5:20pm / April, 6th 2017View Map
Abita Beer Stage
Born in New Orleans, John “Papa” Gros has spent more than a quarter-century championing the music of the Big Easy. He’s played it all — New Orleans funk, rock & roll, jazz, blues, Americana, pop/rock — and he swirls those styles into a genre-bending gumbo that pays tribute to his influences while still pushing ahead into new territory. Like Allen Toussaint and Dr. John, Gros is a proud local who carries on the tradition of New Orleans music, both honoring its past and helping to shape its future.
After kicking off his career as an organist and pianist, for George Porter Jr.’s Runnin’ Pardners, during the 1990s, Gros formed the funk group Papa Grows Funk in 2000. The band held down a weekly performance at the famous Maple Leaf Bar for 13 years, mixing the smooth sophistication of a jazz quintet with the wild, anything-goes spirit of Mardi Gras. Fans and tourists crowded the bar every Monday night, looking for Papa Grows Funk to dish out a greasy, groove-heavy serving of Big Easy funk. The band delivered, releasing six critically-acclaimed albums — including Needle in the Groove, which was co-produced by Nola legend Allen Toussaint, and a 2015 live record that captured Papa Grows Funk’s last Monday night at the Maple Leaf Bar.— and touring around the world, carrying the torch of New Orleans’ music scene to far-flung places.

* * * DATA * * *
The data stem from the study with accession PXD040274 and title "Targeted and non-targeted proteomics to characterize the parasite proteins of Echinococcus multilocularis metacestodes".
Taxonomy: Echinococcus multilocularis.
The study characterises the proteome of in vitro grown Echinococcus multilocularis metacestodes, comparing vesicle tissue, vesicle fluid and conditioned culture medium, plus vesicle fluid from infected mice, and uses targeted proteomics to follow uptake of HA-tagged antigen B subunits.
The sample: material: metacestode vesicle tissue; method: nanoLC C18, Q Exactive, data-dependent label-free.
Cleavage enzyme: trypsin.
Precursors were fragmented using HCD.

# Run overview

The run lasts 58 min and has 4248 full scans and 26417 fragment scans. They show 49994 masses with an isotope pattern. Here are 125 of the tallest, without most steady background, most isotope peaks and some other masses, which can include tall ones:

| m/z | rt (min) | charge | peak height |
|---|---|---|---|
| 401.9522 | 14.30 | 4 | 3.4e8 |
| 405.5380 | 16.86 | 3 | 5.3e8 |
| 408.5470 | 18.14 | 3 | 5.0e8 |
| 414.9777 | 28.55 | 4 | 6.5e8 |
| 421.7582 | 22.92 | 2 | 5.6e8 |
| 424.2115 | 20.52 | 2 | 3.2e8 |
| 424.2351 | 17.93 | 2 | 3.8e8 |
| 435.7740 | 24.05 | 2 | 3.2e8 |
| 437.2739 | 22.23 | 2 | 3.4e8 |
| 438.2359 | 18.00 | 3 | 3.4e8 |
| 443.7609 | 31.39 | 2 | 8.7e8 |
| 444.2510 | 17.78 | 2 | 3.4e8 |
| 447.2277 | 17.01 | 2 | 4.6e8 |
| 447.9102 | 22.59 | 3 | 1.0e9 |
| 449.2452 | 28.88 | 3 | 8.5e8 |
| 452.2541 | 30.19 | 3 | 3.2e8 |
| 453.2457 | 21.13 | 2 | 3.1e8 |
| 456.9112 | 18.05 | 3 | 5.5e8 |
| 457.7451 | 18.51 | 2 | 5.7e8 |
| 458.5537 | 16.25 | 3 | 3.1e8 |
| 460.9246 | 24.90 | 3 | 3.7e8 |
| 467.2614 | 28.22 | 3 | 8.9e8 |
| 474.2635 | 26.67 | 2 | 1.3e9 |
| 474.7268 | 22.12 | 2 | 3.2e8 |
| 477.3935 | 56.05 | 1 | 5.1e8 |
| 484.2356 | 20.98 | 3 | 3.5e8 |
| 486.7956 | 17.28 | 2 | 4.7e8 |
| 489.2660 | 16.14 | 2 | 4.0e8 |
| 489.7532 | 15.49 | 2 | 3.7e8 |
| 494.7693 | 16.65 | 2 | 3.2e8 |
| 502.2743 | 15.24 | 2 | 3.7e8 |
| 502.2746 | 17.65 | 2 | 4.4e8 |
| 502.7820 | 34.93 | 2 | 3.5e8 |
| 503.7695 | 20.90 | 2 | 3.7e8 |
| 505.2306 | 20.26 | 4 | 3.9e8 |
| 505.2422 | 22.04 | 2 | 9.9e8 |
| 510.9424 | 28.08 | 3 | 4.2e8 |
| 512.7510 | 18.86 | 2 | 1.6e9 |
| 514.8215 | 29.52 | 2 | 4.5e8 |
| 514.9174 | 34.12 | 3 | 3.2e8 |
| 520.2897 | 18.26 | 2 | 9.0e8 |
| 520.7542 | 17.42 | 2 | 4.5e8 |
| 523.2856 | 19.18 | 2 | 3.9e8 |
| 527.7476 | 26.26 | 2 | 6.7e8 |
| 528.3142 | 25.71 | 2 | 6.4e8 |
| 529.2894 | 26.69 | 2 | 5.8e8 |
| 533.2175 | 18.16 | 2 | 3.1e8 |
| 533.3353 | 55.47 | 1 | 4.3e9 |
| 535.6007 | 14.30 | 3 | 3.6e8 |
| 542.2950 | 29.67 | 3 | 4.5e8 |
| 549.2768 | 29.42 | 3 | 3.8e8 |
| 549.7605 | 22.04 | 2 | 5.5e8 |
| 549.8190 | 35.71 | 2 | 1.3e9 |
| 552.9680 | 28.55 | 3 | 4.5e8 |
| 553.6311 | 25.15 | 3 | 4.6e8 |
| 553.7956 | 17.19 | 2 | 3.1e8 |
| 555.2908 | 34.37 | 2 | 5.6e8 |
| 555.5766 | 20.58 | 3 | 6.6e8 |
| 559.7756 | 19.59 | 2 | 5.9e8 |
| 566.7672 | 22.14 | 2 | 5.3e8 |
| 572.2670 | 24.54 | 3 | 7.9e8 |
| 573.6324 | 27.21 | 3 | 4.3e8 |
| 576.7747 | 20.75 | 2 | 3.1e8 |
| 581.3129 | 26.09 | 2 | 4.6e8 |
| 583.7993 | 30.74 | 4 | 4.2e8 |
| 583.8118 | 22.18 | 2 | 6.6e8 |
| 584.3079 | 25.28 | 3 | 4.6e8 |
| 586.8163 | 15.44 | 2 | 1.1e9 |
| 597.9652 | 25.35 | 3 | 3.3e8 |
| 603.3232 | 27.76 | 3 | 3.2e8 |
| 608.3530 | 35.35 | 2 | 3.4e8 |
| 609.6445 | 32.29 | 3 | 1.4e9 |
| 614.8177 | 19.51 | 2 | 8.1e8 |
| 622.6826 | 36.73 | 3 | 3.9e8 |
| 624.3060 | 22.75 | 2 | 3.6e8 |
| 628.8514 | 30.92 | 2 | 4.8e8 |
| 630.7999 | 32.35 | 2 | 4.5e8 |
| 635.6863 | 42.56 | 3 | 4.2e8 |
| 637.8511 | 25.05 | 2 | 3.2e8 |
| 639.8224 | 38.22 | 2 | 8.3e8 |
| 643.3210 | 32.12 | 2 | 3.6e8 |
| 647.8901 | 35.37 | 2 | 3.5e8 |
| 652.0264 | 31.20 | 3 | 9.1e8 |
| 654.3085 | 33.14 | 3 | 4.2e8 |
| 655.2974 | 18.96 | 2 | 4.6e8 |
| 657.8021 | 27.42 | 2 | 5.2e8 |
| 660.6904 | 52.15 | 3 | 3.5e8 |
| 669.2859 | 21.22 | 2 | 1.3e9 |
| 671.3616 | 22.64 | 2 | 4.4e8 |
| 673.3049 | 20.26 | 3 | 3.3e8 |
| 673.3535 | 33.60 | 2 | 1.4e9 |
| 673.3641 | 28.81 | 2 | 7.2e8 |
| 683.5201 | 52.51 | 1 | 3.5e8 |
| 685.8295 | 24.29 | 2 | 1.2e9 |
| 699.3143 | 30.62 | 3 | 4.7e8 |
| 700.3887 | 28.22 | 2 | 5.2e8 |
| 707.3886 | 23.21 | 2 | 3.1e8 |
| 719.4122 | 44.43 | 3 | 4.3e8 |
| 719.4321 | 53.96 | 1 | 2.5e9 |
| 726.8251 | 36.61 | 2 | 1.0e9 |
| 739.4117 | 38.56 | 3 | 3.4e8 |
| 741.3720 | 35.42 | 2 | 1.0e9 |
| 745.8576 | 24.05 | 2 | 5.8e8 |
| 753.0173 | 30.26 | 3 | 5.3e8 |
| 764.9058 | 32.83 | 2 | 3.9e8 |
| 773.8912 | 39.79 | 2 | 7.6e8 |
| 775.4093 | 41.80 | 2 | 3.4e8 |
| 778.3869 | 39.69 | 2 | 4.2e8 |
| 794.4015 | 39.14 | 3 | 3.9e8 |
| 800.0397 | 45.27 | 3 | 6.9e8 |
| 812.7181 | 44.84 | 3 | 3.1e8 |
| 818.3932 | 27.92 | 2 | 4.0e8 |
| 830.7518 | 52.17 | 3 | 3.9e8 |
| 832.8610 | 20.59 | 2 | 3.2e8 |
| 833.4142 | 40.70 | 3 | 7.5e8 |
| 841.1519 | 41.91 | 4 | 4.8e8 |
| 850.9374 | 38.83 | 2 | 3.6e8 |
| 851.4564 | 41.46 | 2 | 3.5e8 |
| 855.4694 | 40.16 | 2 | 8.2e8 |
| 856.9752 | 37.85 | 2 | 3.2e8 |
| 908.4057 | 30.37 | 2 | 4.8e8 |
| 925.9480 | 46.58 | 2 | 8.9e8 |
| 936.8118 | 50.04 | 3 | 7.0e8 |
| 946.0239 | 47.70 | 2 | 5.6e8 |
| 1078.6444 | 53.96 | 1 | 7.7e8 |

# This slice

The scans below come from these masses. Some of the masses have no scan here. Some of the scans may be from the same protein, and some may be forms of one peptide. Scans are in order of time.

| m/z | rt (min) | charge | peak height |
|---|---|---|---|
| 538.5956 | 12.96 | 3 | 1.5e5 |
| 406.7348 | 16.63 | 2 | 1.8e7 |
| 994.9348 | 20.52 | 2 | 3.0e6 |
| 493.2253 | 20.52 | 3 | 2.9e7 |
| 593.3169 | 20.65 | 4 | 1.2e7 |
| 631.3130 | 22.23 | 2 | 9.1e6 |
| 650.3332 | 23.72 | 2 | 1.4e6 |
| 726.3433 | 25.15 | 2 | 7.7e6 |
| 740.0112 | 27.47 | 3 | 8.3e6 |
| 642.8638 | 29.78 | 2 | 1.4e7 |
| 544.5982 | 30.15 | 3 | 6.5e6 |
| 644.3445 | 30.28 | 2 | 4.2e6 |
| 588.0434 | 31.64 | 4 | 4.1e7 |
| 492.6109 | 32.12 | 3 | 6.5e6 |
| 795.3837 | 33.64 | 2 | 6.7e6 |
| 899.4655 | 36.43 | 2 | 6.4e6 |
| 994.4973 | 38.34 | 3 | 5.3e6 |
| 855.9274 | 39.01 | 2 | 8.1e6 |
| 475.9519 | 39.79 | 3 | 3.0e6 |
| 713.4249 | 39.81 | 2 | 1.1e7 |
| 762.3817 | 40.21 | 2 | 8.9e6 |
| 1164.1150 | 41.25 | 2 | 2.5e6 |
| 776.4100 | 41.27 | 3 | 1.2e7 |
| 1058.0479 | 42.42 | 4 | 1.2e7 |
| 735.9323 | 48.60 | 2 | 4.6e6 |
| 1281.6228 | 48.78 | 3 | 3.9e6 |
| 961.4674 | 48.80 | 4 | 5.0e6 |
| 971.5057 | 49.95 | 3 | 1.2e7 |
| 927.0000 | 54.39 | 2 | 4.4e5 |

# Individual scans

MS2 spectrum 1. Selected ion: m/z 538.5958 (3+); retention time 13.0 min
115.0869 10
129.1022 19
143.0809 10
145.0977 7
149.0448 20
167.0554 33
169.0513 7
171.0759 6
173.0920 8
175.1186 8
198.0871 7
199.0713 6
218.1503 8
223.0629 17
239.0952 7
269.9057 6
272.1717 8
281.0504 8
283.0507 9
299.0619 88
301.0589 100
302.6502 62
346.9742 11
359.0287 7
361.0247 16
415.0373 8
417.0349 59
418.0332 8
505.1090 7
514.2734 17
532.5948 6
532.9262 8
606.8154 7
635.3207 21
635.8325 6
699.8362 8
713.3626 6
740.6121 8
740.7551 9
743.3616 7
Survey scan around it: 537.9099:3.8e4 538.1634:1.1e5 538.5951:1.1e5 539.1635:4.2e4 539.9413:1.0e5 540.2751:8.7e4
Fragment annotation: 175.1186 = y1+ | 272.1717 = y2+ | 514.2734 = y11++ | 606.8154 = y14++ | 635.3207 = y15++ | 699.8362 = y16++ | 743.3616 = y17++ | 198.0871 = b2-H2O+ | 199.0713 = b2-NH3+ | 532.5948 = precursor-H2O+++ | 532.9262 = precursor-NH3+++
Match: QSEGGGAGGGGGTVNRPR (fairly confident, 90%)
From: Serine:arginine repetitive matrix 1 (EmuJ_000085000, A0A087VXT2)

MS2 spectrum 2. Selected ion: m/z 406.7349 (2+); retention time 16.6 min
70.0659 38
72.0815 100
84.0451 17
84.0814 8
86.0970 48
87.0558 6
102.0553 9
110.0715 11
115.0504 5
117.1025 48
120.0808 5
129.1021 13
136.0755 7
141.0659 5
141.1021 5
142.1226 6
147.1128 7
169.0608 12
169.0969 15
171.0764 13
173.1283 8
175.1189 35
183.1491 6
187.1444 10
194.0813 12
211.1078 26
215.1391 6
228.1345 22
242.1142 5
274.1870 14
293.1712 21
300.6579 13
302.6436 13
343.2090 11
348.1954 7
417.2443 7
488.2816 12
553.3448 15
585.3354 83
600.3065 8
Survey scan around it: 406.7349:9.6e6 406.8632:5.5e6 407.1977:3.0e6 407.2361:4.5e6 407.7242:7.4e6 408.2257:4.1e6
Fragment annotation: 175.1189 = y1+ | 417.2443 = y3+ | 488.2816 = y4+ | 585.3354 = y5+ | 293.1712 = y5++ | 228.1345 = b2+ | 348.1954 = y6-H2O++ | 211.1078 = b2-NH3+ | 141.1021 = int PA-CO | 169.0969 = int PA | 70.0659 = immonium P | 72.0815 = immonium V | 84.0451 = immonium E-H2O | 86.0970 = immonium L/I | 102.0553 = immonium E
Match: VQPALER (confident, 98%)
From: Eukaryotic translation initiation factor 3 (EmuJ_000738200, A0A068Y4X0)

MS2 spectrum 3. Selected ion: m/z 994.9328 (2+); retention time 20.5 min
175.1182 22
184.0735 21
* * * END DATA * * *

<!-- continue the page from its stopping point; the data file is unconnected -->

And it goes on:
Papa Grows Funk called it quits in 2013. Gros (pronounced “grow”) kept playing music, landing work as a sideman for many Nola artists — including Better Than Ezra, Anders Osborne, The Metermen, Raw Oyster Cult, and Bonerama— and playing organ during a pair of all-star tributes to Dr. John and the Neville Brothers. Finally, Gros began focusing once again on his solo career — which he’d kicked off in 2004 with the album Day’s End — by prepping a second solo record that focuses on the full range of his musical influences and abilities.
He’s been a sideman. A bandleader. A frontman. A solo artist. A singer. An instrumentalist. The roles have been varied, but the goal remains the same: to honor the music he’s been living his whole life, and to add his own page to New Orleans’ history book.